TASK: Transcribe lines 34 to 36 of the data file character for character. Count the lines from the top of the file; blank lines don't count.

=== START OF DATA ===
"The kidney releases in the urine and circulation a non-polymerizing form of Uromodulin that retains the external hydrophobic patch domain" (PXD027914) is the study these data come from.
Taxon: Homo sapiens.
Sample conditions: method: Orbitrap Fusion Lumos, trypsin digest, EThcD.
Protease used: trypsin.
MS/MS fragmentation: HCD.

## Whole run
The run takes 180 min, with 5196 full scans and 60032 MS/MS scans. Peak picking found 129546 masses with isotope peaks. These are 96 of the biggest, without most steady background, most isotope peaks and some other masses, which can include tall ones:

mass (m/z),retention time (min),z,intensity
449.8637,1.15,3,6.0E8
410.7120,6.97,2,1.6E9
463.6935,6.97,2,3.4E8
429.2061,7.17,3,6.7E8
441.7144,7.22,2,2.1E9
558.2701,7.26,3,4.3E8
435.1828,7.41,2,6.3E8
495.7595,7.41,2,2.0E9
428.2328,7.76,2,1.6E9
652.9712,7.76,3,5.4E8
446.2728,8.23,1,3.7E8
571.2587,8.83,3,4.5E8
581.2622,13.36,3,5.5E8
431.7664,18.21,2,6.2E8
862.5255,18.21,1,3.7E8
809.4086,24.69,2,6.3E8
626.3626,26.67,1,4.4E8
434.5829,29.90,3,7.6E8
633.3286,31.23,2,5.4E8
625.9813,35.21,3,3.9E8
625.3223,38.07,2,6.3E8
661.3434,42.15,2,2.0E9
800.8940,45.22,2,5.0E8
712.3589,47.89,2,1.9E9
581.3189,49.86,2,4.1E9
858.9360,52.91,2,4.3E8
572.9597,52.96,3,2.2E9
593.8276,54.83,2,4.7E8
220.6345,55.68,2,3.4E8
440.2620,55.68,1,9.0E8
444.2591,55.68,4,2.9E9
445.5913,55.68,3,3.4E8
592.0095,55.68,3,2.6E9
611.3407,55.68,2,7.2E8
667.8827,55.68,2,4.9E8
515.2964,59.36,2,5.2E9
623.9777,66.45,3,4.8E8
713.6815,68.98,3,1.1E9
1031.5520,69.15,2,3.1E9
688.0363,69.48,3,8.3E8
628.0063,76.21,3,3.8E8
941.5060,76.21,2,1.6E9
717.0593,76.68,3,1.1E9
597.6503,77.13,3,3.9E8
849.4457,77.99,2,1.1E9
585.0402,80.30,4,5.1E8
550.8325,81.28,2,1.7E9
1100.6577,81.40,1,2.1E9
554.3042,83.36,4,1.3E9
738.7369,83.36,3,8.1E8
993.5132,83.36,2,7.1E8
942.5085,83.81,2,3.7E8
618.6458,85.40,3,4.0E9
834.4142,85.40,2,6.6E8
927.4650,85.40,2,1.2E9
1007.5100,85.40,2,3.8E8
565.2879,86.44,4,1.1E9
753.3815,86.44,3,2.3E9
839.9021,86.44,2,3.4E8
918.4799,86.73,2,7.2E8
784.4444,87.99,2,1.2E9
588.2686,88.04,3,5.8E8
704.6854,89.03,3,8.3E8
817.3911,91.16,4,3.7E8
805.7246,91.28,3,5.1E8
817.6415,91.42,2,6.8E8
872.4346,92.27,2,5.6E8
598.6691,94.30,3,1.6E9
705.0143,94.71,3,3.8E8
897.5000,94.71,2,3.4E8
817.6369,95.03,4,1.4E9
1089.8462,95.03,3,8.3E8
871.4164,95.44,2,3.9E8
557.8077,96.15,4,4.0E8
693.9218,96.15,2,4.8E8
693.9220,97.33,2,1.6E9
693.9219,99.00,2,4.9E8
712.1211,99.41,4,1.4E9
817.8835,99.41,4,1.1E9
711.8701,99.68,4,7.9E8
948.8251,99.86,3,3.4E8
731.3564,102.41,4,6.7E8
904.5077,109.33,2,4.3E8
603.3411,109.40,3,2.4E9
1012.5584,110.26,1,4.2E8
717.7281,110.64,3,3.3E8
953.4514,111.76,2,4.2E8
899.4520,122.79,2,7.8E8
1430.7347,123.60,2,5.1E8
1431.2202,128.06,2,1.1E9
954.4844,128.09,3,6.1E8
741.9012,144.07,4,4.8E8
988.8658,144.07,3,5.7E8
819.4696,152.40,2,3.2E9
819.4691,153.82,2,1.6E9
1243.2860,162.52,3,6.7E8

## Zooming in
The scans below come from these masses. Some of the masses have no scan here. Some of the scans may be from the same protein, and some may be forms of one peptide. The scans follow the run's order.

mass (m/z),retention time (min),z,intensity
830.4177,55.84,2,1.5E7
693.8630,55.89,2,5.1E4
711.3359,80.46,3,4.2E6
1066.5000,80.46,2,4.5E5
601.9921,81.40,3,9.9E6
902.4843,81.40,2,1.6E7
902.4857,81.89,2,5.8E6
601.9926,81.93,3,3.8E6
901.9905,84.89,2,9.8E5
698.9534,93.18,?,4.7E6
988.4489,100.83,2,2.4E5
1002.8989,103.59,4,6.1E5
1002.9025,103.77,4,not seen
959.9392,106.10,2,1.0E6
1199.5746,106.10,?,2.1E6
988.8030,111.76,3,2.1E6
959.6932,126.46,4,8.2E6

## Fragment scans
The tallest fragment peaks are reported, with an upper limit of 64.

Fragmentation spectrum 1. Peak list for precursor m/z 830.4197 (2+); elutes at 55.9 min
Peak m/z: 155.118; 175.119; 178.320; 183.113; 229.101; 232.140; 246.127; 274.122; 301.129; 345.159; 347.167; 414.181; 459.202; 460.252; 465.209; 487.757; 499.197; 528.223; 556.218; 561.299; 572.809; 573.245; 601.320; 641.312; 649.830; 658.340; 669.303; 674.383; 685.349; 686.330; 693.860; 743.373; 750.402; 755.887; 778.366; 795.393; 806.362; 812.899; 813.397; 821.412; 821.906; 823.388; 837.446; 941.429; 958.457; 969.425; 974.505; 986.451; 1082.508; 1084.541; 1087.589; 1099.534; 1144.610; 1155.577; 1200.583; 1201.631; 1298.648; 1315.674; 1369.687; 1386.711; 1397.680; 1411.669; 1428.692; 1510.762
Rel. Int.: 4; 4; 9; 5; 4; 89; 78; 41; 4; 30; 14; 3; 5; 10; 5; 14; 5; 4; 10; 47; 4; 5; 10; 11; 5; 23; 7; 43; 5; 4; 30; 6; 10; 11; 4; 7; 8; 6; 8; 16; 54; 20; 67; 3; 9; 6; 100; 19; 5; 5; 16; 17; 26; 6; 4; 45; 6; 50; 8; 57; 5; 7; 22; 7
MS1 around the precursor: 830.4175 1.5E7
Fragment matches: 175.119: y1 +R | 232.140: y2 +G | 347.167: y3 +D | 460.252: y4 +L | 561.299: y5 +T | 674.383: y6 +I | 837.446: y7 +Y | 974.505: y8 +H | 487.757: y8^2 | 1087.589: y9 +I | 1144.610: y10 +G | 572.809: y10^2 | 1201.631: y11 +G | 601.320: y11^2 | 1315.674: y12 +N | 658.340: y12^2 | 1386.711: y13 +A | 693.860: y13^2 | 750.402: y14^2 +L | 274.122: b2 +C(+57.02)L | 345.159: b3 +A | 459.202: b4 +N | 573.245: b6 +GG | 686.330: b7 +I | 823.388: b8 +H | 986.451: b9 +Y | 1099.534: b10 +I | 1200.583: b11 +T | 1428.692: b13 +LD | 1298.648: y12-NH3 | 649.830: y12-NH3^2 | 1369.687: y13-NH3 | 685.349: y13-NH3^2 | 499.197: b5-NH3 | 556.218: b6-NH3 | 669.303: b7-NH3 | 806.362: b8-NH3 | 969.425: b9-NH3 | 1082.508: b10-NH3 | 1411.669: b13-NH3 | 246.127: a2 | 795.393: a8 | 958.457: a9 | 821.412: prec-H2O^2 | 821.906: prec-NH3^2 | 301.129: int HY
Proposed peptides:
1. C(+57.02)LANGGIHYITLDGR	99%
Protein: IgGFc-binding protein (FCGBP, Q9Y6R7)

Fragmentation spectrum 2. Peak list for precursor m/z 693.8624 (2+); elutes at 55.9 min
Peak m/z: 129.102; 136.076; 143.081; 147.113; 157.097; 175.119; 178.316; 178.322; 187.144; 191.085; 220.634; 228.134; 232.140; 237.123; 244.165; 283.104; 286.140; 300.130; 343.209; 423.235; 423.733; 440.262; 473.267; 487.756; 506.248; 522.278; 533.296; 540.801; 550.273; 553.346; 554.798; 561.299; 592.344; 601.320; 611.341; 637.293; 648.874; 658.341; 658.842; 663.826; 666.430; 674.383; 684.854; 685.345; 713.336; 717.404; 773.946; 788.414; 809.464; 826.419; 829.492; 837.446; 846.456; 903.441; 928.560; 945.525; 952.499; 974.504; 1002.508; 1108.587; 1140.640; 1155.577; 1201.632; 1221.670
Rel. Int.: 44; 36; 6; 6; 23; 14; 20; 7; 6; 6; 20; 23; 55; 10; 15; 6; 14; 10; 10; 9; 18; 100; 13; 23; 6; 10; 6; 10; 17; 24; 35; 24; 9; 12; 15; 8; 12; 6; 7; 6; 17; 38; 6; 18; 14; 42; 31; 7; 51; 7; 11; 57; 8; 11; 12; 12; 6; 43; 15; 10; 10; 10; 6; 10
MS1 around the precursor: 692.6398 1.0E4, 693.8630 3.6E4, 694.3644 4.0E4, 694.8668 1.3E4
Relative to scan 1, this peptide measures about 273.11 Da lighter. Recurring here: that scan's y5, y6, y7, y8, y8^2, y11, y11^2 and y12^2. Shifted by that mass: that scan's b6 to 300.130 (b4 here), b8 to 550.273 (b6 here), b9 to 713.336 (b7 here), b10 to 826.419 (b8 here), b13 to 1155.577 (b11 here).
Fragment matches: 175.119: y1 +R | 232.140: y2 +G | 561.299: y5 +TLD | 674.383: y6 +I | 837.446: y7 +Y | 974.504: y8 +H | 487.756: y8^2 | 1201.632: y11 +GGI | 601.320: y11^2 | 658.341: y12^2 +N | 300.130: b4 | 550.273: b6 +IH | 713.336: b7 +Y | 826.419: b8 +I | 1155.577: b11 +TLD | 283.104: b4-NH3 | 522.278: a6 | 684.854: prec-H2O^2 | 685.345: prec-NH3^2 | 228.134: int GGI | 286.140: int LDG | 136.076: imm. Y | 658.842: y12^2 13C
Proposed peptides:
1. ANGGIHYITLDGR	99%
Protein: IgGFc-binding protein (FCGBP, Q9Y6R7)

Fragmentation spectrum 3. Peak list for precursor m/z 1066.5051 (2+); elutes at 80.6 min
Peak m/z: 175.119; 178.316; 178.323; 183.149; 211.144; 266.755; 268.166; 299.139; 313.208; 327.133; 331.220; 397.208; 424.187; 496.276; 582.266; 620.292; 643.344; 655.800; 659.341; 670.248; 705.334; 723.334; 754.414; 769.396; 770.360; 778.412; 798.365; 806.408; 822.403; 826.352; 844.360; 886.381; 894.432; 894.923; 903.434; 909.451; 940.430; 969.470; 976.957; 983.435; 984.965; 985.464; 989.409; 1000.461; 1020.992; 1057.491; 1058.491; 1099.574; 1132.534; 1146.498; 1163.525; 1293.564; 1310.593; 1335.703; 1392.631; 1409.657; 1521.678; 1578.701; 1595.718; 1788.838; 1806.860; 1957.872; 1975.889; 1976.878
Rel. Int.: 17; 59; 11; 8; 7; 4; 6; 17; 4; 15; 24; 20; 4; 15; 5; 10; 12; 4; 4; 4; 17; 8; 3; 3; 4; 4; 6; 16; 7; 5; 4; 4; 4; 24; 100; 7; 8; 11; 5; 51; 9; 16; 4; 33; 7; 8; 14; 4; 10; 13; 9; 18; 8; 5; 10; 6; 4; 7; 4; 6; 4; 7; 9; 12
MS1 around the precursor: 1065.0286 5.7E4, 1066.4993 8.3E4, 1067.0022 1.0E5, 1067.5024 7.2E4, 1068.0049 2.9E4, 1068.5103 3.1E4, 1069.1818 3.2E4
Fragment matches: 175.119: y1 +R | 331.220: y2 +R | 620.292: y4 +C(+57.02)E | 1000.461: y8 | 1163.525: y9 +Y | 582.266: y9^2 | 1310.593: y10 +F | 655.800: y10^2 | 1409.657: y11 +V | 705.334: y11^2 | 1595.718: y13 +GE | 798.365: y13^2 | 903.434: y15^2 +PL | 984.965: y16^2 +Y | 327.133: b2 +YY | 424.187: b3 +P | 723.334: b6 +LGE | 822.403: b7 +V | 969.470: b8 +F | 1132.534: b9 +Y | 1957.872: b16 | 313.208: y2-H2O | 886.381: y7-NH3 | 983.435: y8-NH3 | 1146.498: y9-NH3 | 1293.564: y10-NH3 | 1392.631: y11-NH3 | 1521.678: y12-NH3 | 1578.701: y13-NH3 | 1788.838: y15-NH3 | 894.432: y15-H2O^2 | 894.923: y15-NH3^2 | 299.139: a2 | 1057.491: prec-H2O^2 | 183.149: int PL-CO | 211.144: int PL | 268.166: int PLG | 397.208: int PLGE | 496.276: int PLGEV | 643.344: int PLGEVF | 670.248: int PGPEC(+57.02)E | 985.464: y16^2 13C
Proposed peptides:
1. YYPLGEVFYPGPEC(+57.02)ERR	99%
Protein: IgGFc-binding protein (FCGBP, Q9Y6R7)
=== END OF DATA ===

858.9360,52.91,2,4.3E8
572.9597,52.96,3,2.2E9
593.8276,54.83,2,4.7E8